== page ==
Health Information Management

Q&A: Mentioning SOI/ROM and support level of care in queries

CDI Strategies, April 16, 2015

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Q: Is the statement “please document in a progress note to capture the severity of illness (SOI), risk of mortality (ROM) and care needed for this patient” appropriate to use in a query? In general, is it appropriate to mention SOI/ROM and support level of care and profiling when querying physicians?

A: Many mature CDI departments know that providers respond better to discussions regarding the SOI/ROM than they do regarding reimbursement (i.e., discussions of dollars). Most providers feel they treat the “sickest of the sickest” and pointing out how their documentation affects quality measures and reporting illustrates the direct benefit of CDI efforts for them and their patients.

However, these discussions also need to explain the relationship between documentation, reimbursement, healthcare quality, profiling, etc. CDI staff should share information regarding the importance of SOI/ ROM during formal training sessions with the medical staff and as the opportunity arises during impromptu interactions with individual providers on the hospital floors.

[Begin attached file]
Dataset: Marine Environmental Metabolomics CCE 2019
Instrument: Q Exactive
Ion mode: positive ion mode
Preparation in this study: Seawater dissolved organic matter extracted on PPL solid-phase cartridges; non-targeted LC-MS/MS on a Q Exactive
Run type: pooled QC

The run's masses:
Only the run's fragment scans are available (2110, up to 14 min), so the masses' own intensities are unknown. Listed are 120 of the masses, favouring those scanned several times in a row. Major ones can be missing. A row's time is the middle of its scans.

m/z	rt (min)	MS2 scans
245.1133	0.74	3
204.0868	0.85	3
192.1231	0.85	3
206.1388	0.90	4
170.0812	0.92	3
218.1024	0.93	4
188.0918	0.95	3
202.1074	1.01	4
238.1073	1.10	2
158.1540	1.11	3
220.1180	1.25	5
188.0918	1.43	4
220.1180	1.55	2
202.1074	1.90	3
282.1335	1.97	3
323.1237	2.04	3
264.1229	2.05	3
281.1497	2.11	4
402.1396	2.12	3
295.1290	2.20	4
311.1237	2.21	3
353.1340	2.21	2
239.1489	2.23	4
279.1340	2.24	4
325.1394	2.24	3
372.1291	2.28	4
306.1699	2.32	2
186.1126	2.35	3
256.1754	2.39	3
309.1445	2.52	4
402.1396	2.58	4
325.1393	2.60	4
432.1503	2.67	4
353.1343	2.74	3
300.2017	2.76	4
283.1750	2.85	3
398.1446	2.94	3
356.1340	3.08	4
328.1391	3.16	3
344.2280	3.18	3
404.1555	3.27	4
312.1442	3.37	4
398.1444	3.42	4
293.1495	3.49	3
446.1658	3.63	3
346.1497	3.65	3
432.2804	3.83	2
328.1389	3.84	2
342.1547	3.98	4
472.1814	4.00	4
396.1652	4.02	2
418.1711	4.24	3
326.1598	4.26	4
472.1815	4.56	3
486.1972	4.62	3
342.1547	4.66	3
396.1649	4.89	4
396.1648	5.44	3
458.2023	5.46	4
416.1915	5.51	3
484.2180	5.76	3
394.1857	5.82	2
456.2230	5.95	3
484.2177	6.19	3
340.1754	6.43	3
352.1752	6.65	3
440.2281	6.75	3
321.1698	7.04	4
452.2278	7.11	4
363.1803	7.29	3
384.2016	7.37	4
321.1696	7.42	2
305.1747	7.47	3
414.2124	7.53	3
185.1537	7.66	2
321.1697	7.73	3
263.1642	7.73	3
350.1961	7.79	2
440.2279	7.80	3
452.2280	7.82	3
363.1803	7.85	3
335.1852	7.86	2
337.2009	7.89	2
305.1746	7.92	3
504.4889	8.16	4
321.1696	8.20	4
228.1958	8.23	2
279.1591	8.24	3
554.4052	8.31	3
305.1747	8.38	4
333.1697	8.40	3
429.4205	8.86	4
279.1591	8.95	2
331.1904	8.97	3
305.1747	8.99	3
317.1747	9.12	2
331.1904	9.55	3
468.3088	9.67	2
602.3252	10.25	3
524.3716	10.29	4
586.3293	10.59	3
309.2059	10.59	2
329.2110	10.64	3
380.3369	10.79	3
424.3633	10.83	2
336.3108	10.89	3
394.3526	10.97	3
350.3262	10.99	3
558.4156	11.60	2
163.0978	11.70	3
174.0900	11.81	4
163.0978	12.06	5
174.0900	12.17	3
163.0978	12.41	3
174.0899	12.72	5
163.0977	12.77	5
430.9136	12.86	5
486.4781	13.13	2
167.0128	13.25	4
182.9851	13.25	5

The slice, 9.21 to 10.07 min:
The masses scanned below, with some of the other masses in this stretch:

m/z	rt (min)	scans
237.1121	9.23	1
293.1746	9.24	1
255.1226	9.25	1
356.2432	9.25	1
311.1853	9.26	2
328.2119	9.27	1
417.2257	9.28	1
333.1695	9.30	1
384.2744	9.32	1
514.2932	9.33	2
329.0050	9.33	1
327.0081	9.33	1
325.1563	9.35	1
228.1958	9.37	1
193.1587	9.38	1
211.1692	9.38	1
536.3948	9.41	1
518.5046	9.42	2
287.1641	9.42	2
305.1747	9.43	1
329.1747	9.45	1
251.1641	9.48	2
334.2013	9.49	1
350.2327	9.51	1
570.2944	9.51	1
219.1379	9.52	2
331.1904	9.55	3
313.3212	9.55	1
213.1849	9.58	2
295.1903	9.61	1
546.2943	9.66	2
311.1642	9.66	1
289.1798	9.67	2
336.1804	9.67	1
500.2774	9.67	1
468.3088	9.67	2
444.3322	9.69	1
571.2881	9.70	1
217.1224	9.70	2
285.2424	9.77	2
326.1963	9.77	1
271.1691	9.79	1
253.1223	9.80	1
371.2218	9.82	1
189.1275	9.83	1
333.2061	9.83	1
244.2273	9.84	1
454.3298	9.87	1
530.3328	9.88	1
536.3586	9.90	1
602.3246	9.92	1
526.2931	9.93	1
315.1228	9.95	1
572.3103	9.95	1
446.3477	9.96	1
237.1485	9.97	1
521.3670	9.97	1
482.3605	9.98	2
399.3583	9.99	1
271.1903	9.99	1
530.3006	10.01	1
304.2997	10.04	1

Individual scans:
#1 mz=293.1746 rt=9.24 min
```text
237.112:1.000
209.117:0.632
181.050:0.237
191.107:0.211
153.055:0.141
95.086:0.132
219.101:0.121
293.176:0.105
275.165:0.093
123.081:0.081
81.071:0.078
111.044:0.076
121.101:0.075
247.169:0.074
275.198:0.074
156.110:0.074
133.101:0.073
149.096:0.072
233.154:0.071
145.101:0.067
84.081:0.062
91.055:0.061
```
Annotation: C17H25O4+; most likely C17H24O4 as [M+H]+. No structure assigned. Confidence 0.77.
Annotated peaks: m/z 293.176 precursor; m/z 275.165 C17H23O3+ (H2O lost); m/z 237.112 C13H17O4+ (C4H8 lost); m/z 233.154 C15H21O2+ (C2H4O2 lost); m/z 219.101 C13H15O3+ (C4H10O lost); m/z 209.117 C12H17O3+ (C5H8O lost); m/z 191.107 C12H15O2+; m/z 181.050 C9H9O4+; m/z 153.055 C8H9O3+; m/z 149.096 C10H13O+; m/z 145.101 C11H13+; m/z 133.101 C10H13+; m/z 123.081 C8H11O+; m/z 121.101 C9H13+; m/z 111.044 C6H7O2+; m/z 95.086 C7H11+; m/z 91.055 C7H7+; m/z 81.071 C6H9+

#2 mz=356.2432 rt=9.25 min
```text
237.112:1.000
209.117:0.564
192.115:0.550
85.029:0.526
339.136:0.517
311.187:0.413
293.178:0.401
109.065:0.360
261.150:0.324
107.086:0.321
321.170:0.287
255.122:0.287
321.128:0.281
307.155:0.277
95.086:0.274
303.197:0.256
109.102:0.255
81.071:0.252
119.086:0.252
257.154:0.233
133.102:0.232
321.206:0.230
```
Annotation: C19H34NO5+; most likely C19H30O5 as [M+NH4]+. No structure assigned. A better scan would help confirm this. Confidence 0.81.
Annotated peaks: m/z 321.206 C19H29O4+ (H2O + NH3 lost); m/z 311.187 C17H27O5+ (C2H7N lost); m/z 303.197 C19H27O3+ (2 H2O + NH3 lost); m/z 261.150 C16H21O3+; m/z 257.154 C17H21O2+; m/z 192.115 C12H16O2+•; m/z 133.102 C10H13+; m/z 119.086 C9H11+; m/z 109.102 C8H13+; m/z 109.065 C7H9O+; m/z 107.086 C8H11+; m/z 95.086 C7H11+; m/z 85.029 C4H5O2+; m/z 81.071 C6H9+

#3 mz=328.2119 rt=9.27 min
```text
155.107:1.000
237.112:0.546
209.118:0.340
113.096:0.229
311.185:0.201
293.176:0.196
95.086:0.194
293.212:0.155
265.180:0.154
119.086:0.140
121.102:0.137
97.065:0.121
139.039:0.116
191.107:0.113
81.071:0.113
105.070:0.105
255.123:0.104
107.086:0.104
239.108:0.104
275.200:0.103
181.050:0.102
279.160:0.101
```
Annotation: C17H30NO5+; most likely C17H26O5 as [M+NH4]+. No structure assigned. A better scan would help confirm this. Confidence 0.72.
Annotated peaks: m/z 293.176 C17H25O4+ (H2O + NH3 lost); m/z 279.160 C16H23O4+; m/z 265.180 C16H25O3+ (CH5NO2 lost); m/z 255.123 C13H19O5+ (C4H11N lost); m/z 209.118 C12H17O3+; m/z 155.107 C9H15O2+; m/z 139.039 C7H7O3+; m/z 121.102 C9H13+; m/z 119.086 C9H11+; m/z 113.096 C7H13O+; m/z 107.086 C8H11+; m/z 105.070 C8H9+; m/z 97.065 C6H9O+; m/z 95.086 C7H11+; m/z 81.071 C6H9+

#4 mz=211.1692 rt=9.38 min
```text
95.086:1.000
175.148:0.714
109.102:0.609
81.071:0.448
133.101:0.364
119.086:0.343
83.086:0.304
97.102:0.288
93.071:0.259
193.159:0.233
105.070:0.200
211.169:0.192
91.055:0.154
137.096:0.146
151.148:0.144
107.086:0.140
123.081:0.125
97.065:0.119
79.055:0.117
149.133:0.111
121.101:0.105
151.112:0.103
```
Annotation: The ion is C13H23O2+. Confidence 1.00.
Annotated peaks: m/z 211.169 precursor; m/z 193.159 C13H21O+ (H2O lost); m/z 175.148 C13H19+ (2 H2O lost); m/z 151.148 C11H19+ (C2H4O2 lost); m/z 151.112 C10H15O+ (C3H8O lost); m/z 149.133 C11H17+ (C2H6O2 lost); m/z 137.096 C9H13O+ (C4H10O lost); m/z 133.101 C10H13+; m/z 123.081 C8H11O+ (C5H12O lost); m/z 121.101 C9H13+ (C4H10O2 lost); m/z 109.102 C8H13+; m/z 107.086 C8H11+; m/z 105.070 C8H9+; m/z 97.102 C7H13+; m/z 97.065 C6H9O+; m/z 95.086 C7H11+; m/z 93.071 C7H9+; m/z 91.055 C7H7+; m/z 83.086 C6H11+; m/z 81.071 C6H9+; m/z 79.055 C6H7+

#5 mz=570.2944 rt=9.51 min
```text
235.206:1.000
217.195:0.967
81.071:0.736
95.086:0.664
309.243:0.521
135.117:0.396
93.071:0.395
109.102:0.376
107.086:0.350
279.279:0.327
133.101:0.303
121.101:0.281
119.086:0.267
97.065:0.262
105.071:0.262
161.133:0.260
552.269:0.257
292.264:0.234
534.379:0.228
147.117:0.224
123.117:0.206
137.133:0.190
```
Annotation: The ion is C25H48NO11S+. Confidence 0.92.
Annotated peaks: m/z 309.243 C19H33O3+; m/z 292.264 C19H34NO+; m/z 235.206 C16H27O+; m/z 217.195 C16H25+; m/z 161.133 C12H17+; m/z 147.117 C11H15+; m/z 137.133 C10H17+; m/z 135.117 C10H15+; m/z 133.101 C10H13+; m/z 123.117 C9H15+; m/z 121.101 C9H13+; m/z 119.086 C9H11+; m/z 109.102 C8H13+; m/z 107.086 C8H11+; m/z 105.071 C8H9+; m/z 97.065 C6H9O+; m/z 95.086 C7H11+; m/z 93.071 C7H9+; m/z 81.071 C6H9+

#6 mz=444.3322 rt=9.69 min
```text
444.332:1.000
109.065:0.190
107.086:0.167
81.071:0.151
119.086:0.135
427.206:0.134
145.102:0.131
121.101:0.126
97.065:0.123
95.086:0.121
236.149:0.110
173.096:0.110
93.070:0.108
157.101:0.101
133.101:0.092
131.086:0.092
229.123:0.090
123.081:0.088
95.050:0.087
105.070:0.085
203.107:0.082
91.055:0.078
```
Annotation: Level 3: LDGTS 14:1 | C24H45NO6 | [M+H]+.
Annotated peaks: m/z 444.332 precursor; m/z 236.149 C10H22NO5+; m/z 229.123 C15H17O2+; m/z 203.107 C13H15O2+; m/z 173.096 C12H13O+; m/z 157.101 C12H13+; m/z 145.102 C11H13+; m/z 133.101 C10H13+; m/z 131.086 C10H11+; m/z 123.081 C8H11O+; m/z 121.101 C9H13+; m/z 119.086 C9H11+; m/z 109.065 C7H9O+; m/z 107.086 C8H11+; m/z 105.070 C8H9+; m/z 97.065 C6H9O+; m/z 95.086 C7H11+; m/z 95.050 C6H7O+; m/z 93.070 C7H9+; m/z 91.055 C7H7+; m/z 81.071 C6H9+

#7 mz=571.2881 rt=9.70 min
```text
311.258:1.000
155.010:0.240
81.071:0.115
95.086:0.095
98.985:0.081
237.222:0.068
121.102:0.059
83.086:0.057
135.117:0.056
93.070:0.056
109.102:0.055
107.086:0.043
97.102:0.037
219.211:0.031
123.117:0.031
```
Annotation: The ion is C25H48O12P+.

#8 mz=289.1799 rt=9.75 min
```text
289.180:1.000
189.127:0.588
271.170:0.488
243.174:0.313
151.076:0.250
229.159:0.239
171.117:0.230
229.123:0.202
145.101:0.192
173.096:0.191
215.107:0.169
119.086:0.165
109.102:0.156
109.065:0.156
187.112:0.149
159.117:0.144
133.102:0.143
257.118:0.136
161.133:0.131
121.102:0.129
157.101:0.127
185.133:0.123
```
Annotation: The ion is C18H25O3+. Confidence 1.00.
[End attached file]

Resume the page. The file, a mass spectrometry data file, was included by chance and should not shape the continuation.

I subscribe to the concept of keeping the query as concise and simple as possible. Therefore, I would not include this type of language as part of the query process itself.

As an additional note of caution, since the MS-DRG and APR-DRG reimbursement systems are based on the “severity” of the patient’s condition—the more “severe” the patient’s condition, presumably, the higher the reimbursement—providers may associate the discussion with a secret code of sorts. “When I say SOI/ROM, you know I’m really addressing reimbursement.”

The 2013 query practice brief, Guidelines for Achieving a Compliant Query Practice Brief states:

“A query should include the clinical indicators…and should not indicate the impact on reimbursement.”

Circle back to the provider if he or she fails to respond to a query and explain why the query was placed and how a change in documentation could have positively affected reimbursement, healthcare quality, profiling, etc., reinforcing the initial education provided. Physicians often respond to concrete examples. When such is associated with their own documentation, even better. Timing such discussions and including additional illustrations of both effective and deficient documentation to prove your point helps take the emphasis off a specific situation (which may be deemed leading) and places it within the realm of overall program goals and general documentation improvement.

Also, I always say to trust your gut. If it feels a little murky to you, then don’t do it. Nothing is worth compromising your integrity and ethics.

Editor’s Note: Cheryl Ericson, MS, RN, CCDS, CDIP, AHIMA Approved ICD-10-CM/PCS Trainer, and CDI Education Director at HCPro in Danvers, Massachusetts responded to this question.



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